I later read a lot more Frank Herbert. He was wonderfully inventive, one remarkable sci-fi idea after another. But his characters had no life. We readers were fortunate that for once, in Dune, Frank Herbert created memorable characters, a whole bunch of them.


Dune influenced my thinking a lot, more than I realized until now. In particular, I remembered the thrilling, gradual revelation of the ecology of Dune, and how understanding that ecology enabled Paul Muad’Dib to win his war. And I remembered the thrilling intrigue, plots-within-plots, that drove this novel.

Has Dune stood up to the passage of time? I recently decided to revisit this novel, and I listened to the Audio book. Frank Herbert’s writing technique is barely serviceable, but the novel did not let me down; although near the end, I kept telling the narrator to “get on with it.” But the passage of time has revealed many quibbles, which I shall share with you in the next few days. For starters, here’s a teaser: I can never be sure, but I believe Herbert wrote the end of the book first (about the last 10%). Then he wrote the beginning. Then, after a lot of research and invention, he wrote the rest, making minor edits to what he had already written, to achieve a seamless whole.





Tuesday, August 13, 2013

re: Talisman Prologue HD: I hated trying to register for the forums.

I have been enjoying Talisman Prologue on my iPod 5.  I had one or two suggestions for the developer, so I tried to register at the Talisman forums. I couldn't! One of their tests, to make sure I am not a computer, is to ask me for the name of the Talisman software developer.  It's not clear whether they want the name of a person, or the name of one of several companies associated with the game. I did not know the developer's name, but I did consult several computers (that is, websites) to find out. These seemed not to know, either.

I wasted MUCH TOO MUCH time trying to answer this question. Each time I failed, I had to type in my (long) password twice, again and again, because the registration form erased those fields. I wonder how many people have been able to register at all.

So I give up. I will never register there, I guess. Talisman people, can you hear me? Make the registration process a little bit easier. And here is my primary suggestion, which would improve even the prologue game:

Implement the SAVE function. Talisman is a long, leisurely game. It is a lot of fun, but NOT when I have to start over every time I stop to check out my email, or to check out anything else, in fact.

I know that the full game will have a save function when it is ready for the iPad. Please add the save function to the Prologue version, NOW.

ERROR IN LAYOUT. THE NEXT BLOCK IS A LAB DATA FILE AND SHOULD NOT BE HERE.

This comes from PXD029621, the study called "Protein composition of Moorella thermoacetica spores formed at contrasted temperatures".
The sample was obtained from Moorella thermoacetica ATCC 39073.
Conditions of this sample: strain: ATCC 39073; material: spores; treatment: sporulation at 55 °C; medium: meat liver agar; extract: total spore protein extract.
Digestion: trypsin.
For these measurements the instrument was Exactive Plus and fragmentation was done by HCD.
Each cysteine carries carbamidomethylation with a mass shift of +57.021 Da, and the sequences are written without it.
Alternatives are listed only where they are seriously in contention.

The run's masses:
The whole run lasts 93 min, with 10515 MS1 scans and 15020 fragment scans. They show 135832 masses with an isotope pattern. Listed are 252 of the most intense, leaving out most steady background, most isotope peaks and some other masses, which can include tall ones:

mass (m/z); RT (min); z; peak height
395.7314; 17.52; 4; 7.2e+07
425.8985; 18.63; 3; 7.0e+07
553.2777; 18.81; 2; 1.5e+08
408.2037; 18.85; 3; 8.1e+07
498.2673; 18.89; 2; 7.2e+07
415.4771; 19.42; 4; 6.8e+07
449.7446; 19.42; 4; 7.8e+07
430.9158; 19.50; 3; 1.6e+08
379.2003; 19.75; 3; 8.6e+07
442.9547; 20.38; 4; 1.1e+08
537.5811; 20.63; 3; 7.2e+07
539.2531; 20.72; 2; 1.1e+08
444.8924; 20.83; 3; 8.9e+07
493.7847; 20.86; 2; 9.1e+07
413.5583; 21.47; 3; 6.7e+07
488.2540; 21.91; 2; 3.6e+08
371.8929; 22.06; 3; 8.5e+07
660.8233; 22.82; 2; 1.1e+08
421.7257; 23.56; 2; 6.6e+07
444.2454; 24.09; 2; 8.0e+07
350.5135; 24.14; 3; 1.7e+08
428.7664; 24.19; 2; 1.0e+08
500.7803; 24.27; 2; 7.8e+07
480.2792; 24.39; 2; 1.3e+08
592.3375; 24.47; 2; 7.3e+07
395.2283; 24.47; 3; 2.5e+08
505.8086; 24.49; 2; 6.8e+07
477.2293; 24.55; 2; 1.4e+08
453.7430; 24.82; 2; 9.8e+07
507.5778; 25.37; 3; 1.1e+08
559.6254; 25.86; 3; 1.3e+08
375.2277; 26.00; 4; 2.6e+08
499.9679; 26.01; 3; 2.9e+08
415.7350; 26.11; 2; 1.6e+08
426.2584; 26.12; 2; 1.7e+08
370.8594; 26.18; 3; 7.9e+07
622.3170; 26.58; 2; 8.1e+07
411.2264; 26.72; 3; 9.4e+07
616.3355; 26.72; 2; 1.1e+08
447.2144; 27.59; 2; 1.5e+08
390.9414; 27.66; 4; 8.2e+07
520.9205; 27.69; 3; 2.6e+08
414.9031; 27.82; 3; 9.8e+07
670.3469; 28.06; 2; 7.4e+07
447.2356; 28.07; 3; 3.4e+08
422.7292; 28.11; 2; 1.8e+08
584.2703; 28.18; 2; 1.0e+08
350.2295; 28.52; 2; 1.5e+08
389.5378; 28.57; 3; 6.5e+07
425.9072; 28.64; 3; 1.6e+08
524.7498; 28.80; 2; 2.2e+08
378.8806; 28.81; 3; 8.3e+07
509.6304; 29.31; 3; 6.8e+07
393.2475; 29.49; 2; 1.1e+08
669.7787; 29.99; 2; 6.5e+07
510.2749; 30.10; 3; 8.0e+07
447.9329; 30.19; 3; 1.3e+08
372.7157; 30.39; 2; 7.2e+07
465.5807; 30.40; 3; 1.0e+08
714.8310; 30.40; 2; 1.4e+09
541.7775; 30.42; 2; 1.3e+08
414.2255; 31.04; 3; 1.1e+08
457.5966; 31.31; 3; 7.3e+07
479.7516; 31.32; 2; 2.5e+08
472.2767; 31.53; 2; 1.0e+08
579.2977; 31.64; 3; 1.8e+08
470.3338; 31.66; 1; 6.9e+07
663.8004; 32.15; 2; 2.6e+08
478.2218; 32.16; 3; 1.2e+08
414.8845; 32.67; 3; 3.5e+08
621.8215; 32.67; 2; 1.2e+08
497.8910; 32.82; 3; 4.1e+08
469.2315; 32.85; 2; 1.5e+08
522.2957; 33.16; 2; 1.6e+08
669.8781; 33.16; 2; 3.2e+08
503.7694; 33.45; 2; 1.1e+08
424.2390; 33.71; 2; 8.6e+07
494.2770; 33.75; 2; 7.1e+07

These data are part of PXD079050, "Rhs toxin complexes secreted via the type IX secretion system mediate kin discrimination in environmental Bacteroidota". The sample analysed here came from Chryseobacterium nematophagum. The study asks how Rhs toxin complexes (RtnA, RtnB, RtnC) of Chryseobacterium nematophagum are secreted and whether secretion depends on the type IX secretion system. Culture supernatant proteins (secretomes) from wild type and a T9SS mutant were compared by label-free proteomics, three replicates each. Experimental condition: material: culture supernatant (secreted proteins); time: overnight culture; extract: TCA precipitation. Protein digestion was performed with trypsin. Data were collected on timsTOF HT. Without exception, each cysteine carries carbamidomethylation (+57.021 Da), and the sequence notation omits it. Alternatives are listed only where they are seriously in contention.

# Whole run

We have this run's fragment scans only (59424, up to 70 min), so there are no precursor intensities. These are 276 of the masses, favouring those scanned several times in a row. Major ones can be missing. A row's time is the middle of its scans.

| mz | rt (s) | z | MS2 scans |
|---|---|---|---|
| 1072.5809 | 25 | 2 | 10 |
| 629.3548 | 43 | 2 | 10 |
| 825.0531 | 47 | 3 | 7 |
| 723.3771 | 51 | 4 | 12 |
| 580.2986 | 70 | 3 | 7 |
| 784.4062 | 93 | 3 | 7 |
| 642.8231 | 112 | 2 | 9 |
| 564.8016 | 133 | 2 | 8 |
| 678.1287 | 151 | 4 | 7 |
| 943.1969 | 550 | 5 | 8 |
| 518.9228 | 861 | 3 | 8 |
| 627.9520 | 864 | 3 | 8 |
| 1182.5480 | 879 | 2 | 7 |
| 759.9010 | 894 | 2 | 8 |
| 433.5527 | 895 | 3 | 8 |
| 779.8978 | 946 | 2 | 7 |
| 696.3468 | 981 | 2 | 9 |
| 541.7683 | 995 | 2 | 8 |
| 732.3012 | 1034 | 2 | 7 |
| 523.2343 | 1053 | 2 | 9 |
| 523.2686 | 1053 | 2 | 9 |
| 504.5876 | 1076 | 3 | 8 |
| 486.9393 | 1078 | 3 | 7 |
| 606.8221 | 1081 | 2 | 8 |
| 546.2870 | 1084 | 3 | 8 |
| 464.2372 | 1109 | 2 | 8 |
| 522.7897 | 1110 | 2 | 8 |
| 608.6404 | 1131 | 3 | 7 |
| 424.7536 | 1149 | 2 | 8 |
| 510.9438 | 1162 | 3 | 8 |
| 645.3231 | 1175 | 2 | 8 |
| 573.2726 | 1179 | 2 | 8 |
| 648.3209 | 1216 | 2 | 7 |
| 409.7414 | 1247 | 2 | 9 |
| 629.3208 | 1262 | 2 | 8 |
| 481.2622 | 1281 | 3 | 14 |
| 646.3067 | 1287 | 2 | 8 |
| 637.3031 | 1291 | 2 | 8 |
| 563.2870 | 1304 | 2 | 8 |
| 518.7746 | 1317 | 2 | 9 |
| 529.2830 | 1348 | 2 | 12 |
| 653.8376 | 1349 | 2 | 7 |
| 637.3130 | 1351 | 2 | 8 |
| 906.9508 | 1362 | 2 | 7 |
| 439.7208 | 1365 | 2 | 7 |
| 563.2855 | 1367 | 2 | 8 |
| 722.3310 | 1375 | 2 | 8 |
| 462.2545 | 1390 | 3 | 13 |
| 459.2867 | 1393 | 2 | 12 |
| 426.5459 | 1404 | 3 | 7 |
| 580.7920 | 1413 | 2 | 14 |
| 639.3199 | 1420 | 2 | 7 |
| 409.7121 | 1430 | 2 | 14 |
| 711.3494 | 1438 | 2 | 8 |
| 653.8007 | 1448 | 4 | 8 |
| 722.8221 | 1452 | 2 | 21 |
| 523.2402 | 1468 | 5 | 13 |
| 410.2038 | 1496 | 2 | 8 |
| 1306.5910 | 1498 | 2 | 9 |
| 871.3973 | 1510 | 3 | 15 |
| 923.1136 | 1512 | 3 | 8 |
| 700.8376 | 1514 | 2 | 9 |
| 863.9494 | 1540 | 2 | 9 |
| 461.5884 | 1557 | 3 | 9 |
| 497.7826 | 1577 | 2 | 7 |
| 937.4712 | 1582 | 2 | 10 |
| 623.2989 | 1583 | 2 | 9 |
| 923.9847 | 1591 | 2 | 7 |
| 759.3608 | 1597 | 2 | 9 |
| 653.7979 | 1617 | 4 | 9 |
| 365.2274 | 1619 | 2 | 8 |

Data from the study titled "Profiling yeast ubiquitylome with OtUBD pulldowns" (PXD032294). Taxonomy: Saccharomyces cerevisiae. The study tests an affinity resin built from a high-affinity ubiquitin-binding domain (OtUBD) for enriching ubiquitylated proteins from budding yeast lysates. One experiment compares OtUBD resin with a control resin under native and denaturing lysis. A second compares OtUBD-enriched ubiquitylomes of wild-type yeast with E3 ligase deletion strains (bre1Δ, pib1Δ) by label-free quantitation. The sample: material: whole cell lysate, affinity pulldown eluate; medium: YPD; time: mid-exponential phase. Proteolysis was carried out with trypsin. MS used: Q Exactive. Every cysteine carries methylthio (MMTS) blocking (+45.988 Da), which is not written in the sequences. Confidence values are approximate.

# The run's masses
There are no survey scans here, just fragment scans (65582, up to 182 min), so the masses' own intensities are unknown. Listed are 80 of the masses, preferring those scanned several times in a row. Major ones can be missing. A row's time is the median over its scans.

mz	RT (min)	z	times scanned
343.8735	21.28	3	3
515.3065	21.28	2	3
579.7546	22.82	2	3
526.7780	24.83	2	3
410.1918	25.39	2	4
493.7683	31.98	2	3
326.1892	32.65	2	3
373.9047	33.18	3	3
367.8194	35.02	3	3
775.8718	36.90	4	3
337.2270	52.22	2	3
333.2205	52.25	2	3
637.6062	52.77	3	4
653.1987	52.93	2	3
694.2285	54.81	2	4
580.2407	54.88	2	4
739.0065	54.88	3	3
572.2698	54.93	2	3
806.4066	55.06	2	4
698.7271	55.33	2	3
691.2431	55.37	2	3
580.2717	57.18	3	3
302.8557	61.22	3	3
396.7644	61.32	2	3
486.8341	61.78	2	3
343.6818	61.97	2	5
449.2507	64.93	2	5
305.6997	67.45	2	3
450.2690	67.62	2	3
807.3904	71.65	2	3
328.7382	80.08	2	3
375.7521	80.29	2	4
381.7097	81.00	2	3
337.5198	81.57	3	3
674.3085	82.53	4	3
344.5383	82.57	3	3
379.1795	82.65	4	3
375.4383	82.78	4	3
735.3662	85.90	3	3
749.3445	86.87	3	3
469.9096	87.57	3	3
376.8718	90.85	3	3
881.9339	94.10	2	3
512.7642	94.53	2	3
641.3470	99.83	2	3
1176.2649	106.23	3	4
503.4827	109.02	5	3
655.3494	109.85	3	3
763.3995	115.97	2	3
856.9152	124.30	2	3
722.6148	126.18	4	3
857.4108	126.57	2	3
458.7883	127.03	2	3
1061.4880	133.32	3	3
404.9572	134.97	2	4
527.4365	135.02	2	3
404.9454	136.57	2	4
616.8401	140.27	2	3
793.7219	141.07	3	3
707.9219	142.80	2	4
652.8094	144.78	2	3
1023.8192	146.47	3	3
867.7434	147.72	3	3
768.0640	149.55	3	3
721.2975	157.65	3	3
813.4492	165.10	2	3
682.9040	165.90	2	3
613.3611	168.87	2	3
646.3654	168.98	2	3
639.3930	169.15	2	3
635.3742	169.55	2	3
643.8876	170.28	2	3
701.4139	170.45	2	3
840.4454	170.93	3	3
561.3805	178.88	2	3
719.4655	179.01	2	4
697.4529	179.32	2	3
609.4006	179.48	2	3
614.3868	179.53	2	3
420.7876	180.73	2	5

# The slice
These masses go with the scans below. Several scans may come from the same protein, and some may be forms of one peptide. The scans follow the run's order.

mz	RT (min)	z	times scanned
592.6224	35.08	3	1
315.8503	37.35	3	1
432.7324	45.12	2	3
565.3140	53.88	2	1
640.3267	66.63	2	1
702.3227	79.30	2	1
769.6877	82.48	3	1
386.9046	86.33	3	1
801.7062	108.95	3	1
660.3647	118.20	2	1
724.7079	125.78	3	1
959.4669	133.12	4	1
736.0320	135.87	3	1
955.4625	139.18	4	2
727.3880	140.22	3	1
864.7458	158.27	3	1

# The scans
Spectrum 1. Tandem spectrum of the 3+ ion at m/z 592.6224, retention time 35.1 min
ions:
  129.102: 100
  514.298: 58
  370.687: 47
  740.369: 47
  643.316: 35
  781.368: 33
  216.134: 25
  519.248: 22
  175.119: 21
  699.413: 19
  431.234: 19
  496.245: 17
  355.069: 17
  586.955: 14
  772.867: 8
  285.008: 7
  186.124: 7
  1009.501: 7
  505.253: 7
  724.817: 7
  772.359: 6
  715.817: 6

Wednesday, July 31, 2013

Have you ever tried to wash your dishes with Olive Oil?

Some things shouldn't go into the dishwasher. We wash those things in Ivory Liquid, a whitish soap in a white plastic bottle.

The last time we were out of Ivory Liquid, our supermarket was out, too.I bought Ajax liquid soap, instead, and it works just as well. It has taken a long time to use up the bottle of Ajax, and I can't wait to go back to Ivory. Ajax is yellow, almost the same yellow as our regular olive oil.

I'm thankful that I have used up the Ajax without pouring it into the pan to fry onions and potatoes. I'm thankful I haven't poured olive oil over the dirty dishes in the sink.

I think I'm very lucky.

A note on my diet: as usual, I am slightly under 220. August would be such a great month to lose a few pounds in.

Monday, July 29, 2013

Zynga's audio advts crash me every time! Bad, bad idea...

Zynga thought of a new way to bug me with ads while I play "Words with Friends". Every few minutes, they interrupt my concentration by playing an audio ad in the background.

Perhaps you think I should turn the sound off?

If I did, I might not know that every single time they finish playing an ad on my iPad2, their app crashes. That means I have to reload the app every few minutes. Until I decide to delete their game.

But it gets worse: I paid $15 for their No-advts-plus-extra features deluxe version of Words with Friends. I SHOULD NOT GET ANY ADS, PERIOD!!!!

For starters, I am carefully noting the companies that advertise in these boringly repetitive WwF ads. I might never buy from any of those companies again. I certainly am unlikely to try out another Zynga game. And I might give up on WwF, although it is my favorite iPad game.

Come on, Zynga! Test properly, and fix!

EDITED TO ADD: I tried to report this bug to Zynga. I could not find a Zynga forum specifically for words with friends. I did find another person complaining, in Zynga's support pages, about the new audio ads. In order to add my comment, I would be forced to log in via Facebook. Zynga allows a private log in for their forums, but not for adding comments to their support issues. Come on, Zynga! I'm pretty disgusted.

Monday, July 22, 2013

Go, EFF!